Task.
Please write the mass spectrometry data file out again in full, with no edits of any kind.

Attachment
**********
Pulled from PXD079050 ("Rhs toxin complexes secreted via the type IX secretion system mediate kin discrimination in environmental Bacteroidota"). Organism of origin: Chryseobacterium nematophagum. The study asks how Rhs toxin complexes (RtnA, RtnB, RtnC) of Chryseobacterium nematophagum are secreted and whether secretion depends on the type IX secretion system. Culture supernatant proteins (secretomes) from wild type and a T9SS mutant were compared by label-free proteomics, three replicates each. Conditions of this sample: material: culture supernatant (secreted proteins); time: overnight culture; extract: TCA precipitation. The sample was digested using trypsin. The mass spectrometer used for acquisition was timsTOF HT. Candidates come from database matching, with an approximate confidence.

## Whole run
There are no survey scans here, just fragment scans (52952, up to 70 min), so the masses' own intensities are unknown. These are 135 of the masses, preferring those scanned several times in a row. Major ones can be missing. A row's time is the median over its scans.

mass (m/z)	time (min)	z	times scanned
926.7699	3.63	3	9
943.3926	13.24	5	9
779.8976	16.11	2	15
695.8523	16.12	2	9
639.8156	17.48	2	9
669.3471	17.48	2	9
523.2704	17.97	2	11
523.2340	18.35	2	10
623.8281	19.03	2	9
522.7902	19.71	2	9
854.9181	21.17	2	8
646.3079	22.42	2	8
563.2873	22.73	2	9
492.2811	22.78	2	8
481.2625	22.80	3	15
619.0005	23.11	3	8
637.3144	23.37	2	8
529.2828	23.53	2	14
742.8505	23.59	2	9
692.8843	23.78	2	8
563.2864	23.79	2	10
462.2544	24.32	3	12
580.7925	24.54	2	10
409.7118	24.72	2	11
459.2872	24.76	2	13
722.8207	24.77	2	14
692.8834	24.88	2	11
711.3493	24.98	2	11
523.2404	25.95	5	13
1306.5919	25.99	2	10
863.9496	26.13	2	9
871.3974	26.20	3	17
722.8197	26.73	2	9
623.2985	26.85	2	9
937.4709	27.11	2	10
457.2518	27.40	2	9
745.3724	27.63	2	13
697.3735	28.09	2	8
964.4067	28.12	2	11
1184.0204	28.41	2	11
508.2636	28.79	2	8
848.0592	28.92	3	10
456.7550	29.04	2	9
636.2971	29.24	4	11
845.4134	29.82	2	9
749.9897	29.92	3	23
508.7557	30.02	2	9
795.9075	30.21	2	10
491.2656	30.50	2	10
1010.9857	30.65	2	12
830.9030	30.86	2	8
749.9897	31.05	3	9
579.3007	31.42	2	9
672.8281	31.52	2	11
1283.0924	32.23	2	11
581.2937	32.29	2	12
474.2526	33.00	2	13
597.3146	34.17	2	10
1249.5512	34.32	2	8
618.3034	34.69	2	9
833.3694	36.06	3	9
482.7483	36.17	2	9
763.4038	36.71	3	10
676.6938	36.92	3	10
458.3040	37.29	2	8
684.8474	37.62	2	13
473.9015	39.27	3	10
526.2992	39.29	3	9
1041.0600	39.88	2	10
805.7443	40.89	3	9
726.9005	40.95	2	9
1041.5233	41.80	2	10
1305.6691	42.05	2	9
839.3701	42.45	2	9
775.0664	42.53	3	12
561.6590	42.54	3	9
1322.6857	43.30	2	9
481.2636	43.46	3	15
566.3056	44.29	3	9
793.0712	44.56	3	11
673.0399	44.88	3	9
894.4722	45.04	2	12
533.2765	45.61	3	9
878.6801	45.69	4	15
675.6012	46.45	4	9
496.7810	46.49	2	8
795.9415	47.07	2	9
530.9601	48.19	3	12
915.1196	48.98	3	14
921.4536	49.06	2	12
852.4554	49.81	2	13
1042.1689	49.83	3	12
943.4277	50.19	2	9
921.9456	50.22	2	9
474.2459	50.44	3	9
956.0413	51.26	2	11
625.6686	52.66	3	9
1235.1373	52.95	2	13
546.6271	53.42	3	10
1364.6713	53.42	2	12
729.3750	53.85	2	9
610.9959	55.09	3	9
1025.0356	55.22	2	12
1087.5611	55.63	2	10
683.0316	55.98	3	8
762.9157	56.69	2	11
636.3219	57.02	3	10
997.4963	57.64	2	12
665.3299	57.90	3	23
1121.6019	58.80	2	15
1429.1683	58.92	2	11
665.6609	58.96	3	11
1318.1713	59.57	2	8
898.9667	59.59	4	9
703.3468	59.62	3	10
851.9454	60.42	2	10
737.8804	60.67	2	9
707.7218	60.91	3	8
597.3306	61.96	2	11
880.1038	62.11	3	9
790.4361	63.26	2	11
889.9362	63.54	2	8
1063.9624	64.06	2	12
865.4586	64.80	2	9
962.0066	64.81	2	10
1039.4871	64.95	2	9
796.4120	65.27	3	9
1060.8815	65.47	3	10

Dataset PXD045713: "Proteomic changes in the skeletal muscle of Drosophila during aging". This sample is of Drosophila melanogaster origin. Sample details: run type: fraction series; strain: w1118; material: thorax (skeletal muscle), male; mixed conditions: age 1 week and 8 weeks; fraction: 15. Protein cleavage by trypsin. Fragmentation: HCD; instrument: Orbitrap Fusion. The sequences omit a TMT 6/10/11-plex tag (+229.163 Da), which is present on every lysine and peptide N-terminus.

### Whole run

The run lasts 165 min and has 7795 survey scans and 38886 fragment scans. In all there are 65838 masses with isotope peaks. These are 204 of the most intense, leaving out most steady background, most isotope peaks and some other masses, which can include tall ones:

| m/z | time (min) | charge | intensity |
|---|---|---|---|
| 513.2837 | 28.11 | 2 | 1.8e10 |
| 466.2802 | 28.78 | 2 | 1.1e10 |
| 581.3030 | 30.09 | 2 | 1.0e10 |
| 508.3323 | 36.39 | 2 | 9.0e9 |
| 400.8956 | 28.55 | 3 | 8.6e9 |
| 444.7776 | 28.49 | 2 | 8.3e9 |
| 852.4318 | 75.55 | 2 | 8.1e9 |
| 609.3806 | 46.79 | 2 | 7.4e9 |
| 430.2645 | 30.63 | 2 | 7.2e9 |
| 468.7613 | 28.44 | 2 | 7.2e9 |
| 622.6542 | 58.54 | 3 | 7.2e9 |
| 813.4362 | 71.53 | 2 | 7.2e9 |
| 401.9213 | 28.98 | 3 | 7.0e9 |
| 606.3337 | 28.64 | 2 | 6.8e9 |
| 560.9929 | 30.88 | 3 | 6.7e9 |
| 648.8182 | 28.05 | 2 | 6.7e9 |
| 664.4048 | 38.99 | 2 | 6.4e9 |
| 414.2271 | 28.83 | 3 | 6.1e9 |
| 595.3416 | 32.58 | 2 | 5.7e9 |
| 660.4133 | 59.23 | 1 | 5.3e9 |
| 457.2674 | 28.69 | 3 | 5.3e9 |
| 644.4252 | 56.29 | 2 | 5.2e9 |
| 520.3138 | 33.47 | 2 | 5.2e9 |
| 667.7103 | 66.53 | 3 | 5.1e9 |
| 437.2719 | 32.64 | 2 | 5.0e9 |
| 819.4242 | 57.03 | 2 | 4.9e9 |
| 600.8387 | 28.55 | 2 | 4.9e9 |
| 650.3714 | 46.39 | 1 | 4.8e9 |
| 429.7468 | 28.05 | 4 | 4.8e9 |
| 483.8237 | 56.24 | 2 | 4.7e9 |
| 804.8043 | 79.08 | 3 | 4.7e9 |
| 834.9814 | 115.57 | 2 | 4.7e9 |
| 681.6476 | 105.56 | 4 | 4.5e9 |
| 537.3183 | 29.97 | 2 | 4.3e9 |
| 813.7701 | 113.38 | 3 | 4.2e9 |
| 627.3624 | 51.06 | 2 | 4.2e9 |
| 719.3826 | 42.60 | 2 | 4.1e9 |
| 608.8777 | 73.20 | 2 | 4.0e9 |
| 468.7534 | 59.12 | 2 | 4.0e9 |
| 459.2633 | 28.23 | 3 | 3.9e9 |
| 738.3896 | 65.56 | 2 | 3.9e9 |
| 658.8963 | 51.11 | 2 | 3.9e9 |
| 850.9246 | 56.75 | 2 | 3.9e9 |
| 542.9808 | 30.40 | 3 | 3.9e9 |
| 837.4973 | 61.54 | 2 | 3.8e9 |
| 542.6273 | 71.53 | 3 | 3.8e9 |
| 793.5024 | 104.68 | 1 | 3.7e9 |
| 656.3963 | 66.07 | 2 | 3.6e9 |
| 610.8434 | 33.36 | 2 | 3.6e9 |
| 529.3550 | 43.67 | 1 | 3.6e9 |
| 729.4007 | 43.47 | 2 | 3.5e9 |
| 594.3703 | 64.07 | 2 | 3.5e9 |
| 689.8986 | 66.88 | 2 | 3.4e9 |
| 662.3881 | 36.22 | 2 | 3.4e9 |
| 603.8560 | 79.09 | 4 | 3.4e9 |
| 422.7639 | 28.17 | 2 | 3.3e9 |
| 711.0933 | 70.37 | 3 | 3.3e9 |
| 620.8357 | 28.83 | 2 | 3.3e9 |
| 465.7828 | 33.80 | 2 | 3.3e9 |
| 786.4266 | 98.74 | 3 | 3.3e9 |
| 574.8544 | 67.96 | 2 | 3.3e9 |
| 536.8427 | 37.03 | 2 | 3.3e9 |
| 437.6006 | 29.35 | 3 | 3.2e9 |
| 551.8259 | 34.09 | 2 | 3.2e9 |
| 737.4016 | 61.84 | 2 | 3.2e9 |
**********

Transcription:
Pulled from PXD079050 ("Rhs toxin complexes secreted via the type IX secretion system mediate kin discrimination in environmental Bacteroidota"). Organism of origin: Chryseobacterium nematophagum. The study asks how Rhs toxin complexes (RtnA, RtnB, RtnC) of Chryseobacterium nematophagum are secreted and whether secretion depends on the type IX secretion system. Culture supernatant proteins (secretomes) from wild type and a T9SS mutant were compared by label-free proteomics, three replicates each. Conditions of this sample: material: culture supernatant (secreted proteins); time: overnight culture; extract: TCA precipitation. The sample was digested using trypsin. The mass spectrometer used for acquisition was timsTOF HT. Candidates come from database matching, with an approximate confidence.

## Whole run
There are no survey scans here, just fragment scans (52952, up to 70 min), so the masses' own intensities are unknown. These are 135 of the masses, preferring those scanned several times in a row. Major ones can be missing. A row's time is the median over its scans.

mass (m/z)	time (min)	z	times scanned
926.7699	3.63	3	9
943.3926	13.24	5	9
779.8976	16.11	2	15
695.8523	16.12	2	9
639.8156	17.48	2	9
669.3471	17.48	2	9
523.2704	17.97	2	11
523.2340	18.35	2	10
623.8281	19.03	2	9
522.7902	19.71	2	9
854.9181	21.17	2	8
646.3079	22.42	2	8
563.2873	22.73	2	9
492.2811	22.78	2	8
481.2625	22.80	3	15
619.0005	23.11	3	8
637.3144	23.37	2	8
529.2828	23.53	2	14
742.8505	23.59	2	9
692.8843	23.78	2	8
563.2864	23.79	2	10
462.2544	24.32	3	12
580.7925	24.54	2	10
409.7118	24.72	2	11
459.2872	24.76	2	13
722.8207	24.77	2	14
692.8834	24.88	2	11
711.3493	24.98	2	11
523.2404	25.95	5	13
1306.5919	25.99	2	10
863.9496	26.13	2	9
871.3974	26.20	3	17
722.8197	26.73	2	9
623.2985	26.85	2	9
937.4709	27.11	2	10
457.2518	27.40	2	9
745.3724	27.63	2	13
697.3735	28.09	2	8
964.4067	28.12	2	11
1184.0204	28.41	2	11
508.2636	28.79	2	8
848.0592	28.92	3	10
456.7550	29.04	2	9
636.2971	29.24	4	11
845.4134	29.82	2	9
749.9897	29.92	3	23
508.7557	30.02	2	9
795.9075	30.21	2	10
491.2656	30.50	2	10
1010.9857	30.65	2	12
830.9030	30.86	2	8
749.9897	31.05	3	9
579.3007	31.42	2	9
672.8281	31.52	2	11
1283.0924	32.23	2	11
581.2937	32.29	2	12
474.2526	33.00	2	13
597.3146	34.17	2	10
1249.5512	34.32	2	8
618.3034	34.69	2	9
833.3694	36.06	3	9
482.7483	36.17	2	9
763.4038	36.71	3	10
676.6938	36.92	3	10
458.3040	37.29	2	8
684.8474	37.62	2	13
473.9015	39.27	3	10
526.2992	39.29	3	9
1041.0600	39.88	2	10
805.7443	40.89	3	9
726.9005	40.95	2	9
1041.5233	41.80	2	10
1305.6691	42.05	2	9
839.3701	42.45	2	9
775.0664	42.53	3	12
561.6590	42.54	3	9
1322.6857	43.30	2	9
481.2636	43.46	3	15
566.3056	44.29	3	9
793.0712	44.56	3	11
673.0399	44.88	3	9
894.4722	45.04	2	12
533.2765	45.61	3	9
878.6801	45.69	4	15
675.6012	46.45	4	9
496.7810	46.49	2	8
795.9415	47.07	2	9
530.9601	48.19	3	12
915.1196	48.98	3	14
921.4536	49.06	2	12
852.4554	49.81	2	13
1042.1689	49.83	3	12
943.4277	50.19	2	9
921.9456	50.22	2	9
474.2459	50.44	3	9
956.0413	51.26	2	11
625.6686	52.66	3	9
1235.1373	52.95	2	13
546.6271	53.42	3	10
1364.6713	53.42	2	12
729.3750	53.85	2	9
610.9959	55.09	3	9
1025.0356	55.22	2	12
1087.5611	55.63	2	10
683.0316	55.98	3	8
762.9157	56.69	2	11
636.3219	57.02	3	10
997.4963	57.64	2	12
665.3299	57.90	3	23
1121.6019	58.80	2	15
1429.1683	58.92	2	11
665.6609	58.96	3	11
1318.1713	59.57	2	8
898.9667	59.59	4	9
703.3468	59.62	3	10
851.9454	60.42	2	10
737.8804	60.67	2	9
707.7218	60.91	3	8
597.3306	61.96	2	11
880.1038	62.11	3	9
790.4361	63.26	2	11
889.9362	63.54	2	8
1063.9624	64.06	2	12
865.4586	64.80	2	9
962.0066	64.81	2	10
1039.4871	64.95	2	9
796.4120	65.27	3	9
1060.8815	65.47	3	10

Dataset PXD045713: "Proteomic changes in the skeletal muscle of Drosophila during aging". This sample is of Drosophila melanogaster origin. Sample details: run type: fraction series; strain: w1118; material: thorax (skeletal muscle), male; mixed conditions: age 1 week and 8 weeks; fraction: 15. Protein cleavage by trypsin. Fragmentation: HCD; instrument: Orbitrap Fusion. The sequences omit a TMT 6/10/11-plex tag (+229.163 Da), which is present on every lysine and peptide N-terminus.

### Whole run

The run lasts 165 min and has 7795 survey scans and 38886 fragment scans. In all there are 65838 masses with isotope peaks. These are 204 of the most intense, leaving out most steady background, most isotope peaks and some other masses, which can include tall ones:

| m/z | time (min) | charge | intensity |
|---|---|---|---|
| 513.2837 | 28.11 | 2 | 1.8e10 |
| 466.2802 | 28.78 | 2 | 1.1e10 |
| 581.3030 | 30.09 | 2 | 1.0e10 |
| 508.3323 | 36.39 | 2 | 9.0e9 |
| 400.8956 | 28.55 | 3 | 8.6e9 |
| 444.7776 | 28.49 | 2 | 8.3e9 |
| 852.4318 | 75.55 | 2 | 8.1e9 |
| 609.3806 | 46.79 | 2 | 7.4e9 |
| 430.2645 | 30.63 | 2 | 7.2e9 |
| 468.7613 | 28.44 | 2 | 7.2e9 |
| 622.6542 | 58.54 | 3 | 7.2e9 |
| 813.4362 | 71.53 | 2 | 7.2e9 |
| 401.9213 | 28.98 | 3 | 7.0e9 |
| 606.3337 | 28.64 | 2 | 6.8e9 |
| 560.9929 | 30.88 | 3 | 6.7e9 |
| 648.8182 | 28.05 | 2 | 6.7e9 |
| 664.4048 | 38.99 | 2 | 6.4e9 |
| 414.2271 | 28.83 | 3 | 6.1e9 |
| 595.3416 | 32.58 | 2 | 5.7e9 |
| 660.4133 | 59.23 | 1 | 5.3e9 |
| 457.2674 | 28.69 | 3 | 5.3e9 |
| 644.4252 | 56.29 | 2 | 5.2e9 |
| 520.3138 | 33.47 | 2 | 5.2e9 |
| 667.7103 | 66.53 | 3 | 5.1e9 |
| 437.2719 | 32.64 | 2 | 5.0e9 |
| 819.4242 | 57.03 | 2 | 4.9e9 |
| 600.8387 | 28.55 | 2 | 4.9e9 |
| 650.3714 | 46.39 | 1 | 4.8e9 |
| 429.7468 | 28.05 | 4 | 4.8e9 |
| 483.8237 | 56.24 | 2 | 4.7e9 |
| 804.8043 | 79.08 | 3 | 4.7e9 |
| 834.9814 | 115.57 | 2 | 4.7e9 |
| 681.6476 | 105.56 | 4 | 4.5e9 |
| 537.3183 | 29.97 | 2 | 4.3e9 |
| 813.7701 | 113.38 | 3 | 4.2e9 |
| 627.3624 | 51.06 | 2 | 4.2e9 |
| 719.3826 | 42.60 | 2 | 4.1e9 |
| 608.8777 | 73.20 | 2 | 4.0e9 |
| 468.7534 | 59.12 | 2 | 4.0e9 |
| 459.2633 | 28.23 | 3 | 3.9e9 |
| 738.3896 | 65.56 | 2 | 3.9e9 |
| 658.8963 | 51.11 | 2 | 3.9e9 |
| 850.9246 | 56.75 | 2 | 3.9e9 |
| 542.9808 | 30.40 | 3 | 3.9e9 |
| 837.4973 | 61.54 | 2 | 3.8e9 |
| 542.6273 | 71.53 | 3 | 3.8e9 |
| 793.5024 | 104.68 | 1 | 3.7e9 |
| 656.3963 | 66.07 | 2 | 3.6e9 |
| 610.8434 | 33.36 | 2 | 3.6e9 |
| 529.3550 | 43.67 | 1 | 3.6e9 |
| 729.4007 | 43.47 | 2 | 3.5e9 |
| 594.3703 | 64.07 | 2 | 3.5e9 |
| 689.8986 | 66.88 | 2 | 3.4e9 |
| 662.3881 | 36.22 | 2 | 3.4e9 |
| 603.8560 | 79.09 | 4 | 3.4e9 |
| 422.7639 | 28.17 | 2 | 3.3e9 |
| 711.0933 | 70.37 | 3 | 3.3e9 |
| 620.8357 | 28.83 | 2 | 3.3e9 |
| 465.7828 | 33.80 | 2 | 3.3e9 |
| 786.4266 | 98.74 | 3 | 3.3e9 |
| 574.8544 | 67.96 | 2 | 3.3e9 |
| 536.8427 | 37.03 | 2 | 3.3e9 |
| 437.6006 | 29.35 | 3 | 3.2e9 |
| 551.8259 | 34.09 | 2 | 3.2e9 |
| 737.4016 | 61.84 | 2 | 3.2e9 |